What’s the key to success in working in the B2B marketing space? Customer collaboration, according to consultant and Forbes contributor Larry Myler. In a July 2017 opinion piece for Forbes.com, Myler talks about ways to gather and act upon buyer feedback—and how this evolving collaboration between businesses and their customers is an important part of both marketing and retention.
“Improving the customer experience is high on any marketing manager’s list, whether you’re running an online platform, or a bricks-and-mortar store. But as is the nature of business and society, marketing is constantly evolving. Emphasis is shifting from retention only, to customer collaboration as well. How efficiently a company captures and makes use of customer feedback to improve the experience will define its ability to adapt to trends and remain competitive.” — Larry Myler, Contributor, Forbes.com
Myler begins his article by talking about feedback collection methods. Today, multiple channels exist for communicating with customers. B2B market researchers can gather high-quality feedback through “surveys, feedback boxes, user activity and usability tests, and simply by reaching out and asking,” Myler says.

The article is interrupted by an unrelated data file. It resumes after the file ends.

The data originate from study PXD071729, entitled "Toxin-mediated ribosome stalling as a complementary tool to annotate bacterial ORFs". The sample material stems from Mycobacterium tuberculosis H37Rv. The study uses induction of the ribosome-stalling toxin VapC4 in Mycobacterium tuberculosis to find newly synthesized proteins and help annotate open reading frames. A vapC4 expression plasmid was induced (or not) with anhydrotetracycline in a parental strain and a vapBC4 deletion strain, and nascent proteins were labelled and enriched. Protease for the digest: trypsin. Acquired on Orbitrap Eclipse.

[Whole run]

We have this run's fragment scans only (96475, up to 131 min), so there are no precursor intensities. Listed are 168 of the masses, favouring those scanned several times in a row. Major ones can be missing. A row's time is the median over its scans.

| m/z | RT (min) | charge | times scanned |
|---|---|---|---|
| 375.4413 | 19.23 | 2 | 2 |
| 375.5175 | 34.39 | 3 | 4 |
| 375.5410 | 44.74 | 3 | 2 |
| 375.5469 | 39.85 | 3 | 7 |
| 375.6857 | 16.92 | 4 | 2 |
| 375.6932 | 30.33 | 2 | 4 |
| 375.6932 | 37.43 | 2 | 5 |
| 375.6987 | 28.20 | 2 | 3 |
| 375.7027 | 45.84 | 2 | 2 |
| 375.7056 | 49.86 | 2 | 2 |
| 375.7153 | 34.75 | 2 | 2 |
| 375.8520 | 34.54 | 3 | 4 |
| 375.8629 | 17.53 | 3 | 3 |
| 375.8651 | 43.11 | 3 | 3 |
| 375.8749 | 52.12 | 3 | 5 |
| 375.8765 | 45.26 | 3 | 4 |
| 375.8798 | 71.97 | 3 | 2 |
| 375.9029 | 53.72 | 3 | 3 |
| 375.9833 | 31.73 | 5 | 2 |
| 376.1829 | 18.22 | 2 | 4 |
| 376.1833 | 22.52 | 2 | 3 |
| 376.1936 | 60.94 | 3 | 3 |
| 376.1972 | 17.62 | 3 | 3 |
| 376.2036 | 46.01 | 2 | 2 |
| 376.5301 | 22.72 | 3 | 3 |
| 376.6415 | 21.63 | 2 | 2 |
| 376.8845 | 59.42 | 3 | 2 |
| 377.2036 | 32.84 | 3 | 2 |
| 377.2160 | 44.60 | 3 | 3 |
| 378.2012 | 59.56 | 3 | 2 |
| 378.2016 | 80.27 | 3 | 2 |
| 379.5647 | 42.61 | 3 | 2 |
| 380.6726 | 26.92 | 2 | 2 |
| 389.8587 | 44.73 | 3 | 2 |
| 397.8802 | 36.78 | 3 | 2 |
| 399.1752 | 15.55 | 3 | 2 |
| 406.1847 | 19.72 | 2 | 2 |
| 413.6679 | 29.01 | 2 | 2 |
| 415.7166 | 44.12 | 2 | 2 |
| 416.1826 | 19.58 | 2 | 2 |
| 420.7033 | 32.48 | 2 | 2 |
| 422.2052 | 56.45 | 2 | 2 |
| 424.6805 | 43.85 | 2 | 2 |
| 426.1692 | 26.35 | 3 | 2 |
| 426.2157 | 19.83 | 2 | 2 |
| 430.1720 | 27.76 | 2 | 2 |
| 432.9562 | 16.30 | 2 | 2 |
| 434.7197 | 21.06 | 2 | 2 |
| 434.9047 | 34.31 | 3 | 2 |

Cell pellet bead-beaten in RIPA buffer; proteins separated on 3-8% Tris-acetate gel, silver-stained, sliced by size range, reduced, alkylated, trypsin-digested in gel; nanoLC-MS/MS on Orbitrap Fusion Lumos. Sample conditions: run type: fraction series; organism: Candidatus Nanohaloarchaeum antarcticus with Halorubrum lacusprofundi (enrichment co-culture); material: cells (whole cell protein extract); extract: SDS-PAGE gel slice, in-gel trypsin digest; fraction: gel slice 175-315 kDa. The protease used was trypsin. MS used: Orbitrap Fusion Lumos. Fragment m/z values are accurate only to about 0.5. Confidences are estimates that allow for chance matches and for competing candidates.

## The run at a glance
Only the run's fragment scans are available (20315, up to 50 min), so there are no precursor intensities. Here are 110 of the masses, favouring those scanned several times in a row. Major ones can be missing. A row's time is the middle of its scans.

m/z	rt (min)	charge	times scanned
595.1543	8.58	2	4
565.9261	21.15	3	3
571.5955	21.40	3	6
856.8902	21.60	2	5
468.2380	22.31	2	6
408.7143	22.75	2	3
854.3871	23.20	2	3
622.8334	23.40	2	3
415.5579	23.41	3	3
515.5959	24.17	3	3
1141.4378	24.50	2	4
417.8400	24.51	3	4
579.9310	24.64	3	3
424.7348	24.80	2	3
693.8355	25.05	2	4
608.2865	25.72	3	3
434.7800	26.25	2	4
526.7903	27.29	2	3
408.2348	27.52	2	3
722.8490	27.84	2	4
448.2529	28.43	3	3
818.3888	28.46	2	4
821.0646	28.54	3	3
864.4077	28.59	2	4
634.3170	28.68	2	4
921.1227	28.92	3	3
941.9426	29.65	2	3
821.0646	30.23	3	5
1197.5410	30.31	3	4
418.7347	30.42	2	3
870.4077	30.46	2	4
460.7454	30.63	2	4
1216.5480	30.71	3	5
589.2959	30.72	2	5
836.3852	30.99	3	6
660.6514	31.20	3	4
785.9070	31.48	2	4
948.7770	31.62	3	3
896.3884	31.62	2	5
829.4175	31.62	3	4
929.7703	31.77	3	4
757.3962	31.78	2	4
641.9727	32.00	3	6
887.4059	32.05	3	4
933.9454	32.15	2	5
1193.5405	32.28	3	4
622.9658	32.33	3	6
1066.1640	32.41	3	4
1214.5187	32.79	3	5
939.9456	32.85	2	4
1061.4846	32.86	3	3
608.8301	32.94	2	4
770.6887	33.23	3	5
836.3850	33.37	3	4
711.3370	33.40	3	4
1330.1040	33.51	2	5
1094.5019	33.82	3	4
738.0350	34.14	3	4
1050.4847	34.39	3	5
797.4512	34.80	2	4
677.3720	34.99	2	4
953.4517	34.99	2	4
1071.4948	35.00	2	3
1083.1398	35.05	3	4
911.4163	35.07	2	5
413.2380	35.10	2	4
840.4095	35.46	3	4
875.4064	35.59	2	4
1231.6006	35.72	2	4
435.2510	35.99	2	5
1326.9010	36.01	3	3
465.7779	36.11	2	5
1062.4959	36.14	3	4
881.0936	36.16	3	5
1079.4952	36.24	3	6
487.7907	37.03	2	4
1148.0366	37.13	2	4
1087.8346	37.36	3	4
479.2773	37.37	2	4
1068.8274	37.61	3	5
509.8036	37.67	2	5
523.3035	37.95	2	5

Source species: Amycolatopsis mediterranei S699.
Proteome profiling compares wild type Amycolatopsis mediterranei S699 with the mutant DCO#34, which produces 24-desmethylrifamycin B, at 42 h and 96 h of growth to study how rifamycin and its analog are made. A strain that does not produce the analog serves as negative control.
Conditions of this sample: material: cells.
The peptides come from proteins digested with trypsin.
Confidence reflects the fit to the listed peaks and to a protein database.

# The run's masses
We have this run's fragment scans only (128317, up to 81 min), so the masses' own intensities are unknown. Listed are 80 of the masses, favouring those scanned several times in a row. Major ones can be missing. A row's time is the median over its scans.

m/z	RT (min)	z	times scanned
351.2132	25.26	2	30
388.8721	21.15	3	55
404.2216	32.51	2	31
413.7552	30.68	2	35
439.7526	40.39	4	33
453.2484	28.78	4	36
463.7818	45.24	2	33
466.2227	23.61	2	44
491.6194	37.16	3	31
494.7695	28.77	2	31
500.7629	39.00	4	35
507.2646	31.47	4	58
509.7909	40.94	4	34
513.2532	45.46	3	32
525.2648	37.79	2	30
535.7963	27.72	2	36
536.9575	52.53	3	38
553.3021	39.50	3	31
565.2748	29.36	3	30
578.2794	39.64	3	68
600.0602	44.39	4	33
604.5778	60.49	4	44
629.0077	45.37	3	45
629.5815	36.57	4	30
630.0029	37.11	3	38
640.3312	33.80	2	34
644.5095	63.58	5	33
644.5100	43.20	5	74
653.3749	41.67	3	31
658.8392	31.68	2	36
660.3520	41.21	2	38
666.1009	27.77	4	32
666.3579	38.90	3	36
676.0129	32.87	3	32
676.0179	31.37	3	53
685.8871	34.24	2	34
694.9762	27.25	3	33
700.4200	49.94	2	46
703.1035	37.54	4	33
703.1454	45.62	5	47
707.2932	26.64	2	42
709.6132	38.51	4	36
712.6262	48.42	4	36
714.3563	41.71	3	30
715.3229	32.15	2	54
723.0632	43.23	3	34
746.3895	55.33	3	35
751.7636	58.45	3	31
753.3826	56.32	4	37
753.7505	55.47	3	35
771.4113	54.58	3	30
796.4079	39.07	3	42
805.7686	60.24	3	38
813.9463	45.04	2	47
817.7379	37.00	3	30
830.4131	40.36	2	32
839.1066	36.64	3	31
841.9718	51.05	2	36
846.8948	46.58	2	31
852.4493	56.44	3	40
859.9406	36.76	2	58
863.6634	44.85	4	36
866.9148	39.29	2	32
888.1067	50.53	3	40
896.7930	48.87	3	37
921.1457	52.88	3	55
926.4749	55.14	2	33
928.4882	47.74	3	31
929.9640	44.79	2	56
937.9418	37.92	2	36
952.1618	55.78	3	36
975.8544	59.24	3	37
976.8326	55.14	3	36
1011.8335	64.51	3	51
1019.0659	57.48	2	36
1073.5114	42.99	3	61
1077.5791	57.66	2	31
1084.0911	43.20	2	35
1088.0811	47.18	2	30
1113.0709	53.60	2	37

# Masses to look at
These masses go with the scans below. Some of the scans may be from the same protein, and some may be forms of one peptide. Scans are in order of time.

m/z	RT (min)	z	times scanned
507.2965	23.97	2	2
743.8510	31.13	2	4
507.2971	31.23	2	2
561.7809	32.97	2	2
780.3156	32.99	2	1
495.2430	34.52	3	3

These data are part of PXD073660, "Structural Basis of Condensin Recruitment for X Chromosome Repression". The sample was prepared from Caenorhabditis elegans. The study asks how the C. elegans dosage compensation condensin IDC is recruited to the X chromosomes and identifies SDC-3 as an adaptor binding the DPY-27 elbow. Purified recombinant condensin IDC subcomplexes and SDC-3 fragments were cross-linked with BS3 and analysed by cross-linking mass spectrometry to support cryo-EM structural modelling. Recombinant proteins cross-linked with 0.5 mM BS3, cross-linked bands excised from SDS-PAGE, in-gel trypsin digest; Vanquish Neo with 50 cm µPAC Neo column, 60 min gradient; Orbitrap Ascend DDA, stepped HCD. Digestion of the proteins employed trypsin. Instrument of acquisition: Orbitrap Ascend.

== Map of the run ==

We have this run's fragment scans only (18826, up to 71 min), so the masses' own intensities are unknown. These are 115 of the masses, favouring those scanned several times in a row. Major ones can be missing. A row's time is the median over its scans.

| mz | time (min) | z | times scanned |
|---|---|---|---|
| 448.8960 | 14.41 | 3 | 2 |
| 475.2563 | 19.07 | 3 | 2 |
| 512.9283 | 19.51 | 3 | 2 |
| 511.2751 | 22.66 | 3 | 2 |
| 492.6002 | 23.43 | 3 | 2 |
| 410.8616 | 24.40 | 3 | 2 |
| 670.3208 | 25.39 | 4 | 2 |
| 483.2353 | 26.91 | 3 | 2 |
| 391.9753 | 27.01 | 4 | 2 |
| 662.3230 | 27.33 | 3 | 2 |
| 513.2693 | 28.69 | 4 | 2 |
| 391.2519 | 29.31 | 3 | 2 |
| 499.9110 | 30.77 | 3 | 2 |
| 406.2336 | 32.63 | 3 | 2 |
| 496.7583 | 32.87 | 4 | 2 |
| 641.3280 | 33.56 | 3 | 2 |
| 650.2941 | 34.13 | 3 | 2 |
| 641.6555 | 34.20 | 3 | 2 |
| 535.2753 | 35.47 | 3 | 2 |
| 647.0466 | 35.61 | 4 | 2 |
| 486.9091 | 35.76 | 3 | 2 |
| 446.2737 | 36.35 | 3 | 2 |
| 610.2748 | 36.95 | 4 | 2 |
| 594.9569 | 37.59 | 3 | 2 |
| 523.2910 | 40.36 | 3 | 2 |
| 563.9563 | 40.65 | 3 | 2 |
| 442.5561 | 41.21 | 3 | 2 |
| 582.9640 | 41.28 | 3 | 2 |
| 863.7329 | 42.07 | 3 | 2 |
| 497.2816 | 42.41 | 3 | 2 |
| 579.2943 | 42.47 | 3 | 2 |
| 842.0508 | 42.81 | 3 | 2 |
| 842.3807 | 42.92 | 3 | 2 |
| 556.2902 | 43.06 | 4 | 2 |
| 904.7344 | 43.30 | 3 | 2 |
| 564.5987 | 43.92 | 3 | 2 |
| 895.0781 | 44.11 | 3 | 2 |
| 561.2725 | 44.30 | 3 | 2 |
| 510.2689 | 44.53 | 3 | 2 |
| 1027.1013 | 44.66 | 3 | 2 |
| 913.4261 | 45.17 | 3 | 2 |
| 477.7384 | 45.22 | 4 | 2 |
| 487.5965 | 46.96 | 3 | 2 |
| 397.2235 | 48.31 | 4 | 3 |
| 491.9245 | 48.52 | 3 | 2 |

Business intelligence tools like heat maps and analytics are now more plentiful and useful than ever, as are social media and online communities. But for a big-picture understanding of B2B, Myler advises supplementing online and mobile data collection with old-fashioned conversation and fieldwork: “Taking time to speak with your customers individually will give you a clearer idea of exactly what is going on,” he points out.
As for customer retention, Myler says, “By 2020, the customer experience is predicted to overtake both product and price in distinguishing one firm from another.” Customer loyalty and engagement will depend largely on special offers like B2B affiliate programs, incentives, discounts, and revenue-sharing models.
He also addresses the value of taking a consultative, one-on-one approach to client relations. By fostering individual relationships and hosting industry conferences, B2B market research companies and marketers can better learn to understand their clients’ pain points—and work closely with them to collaborate on solutions.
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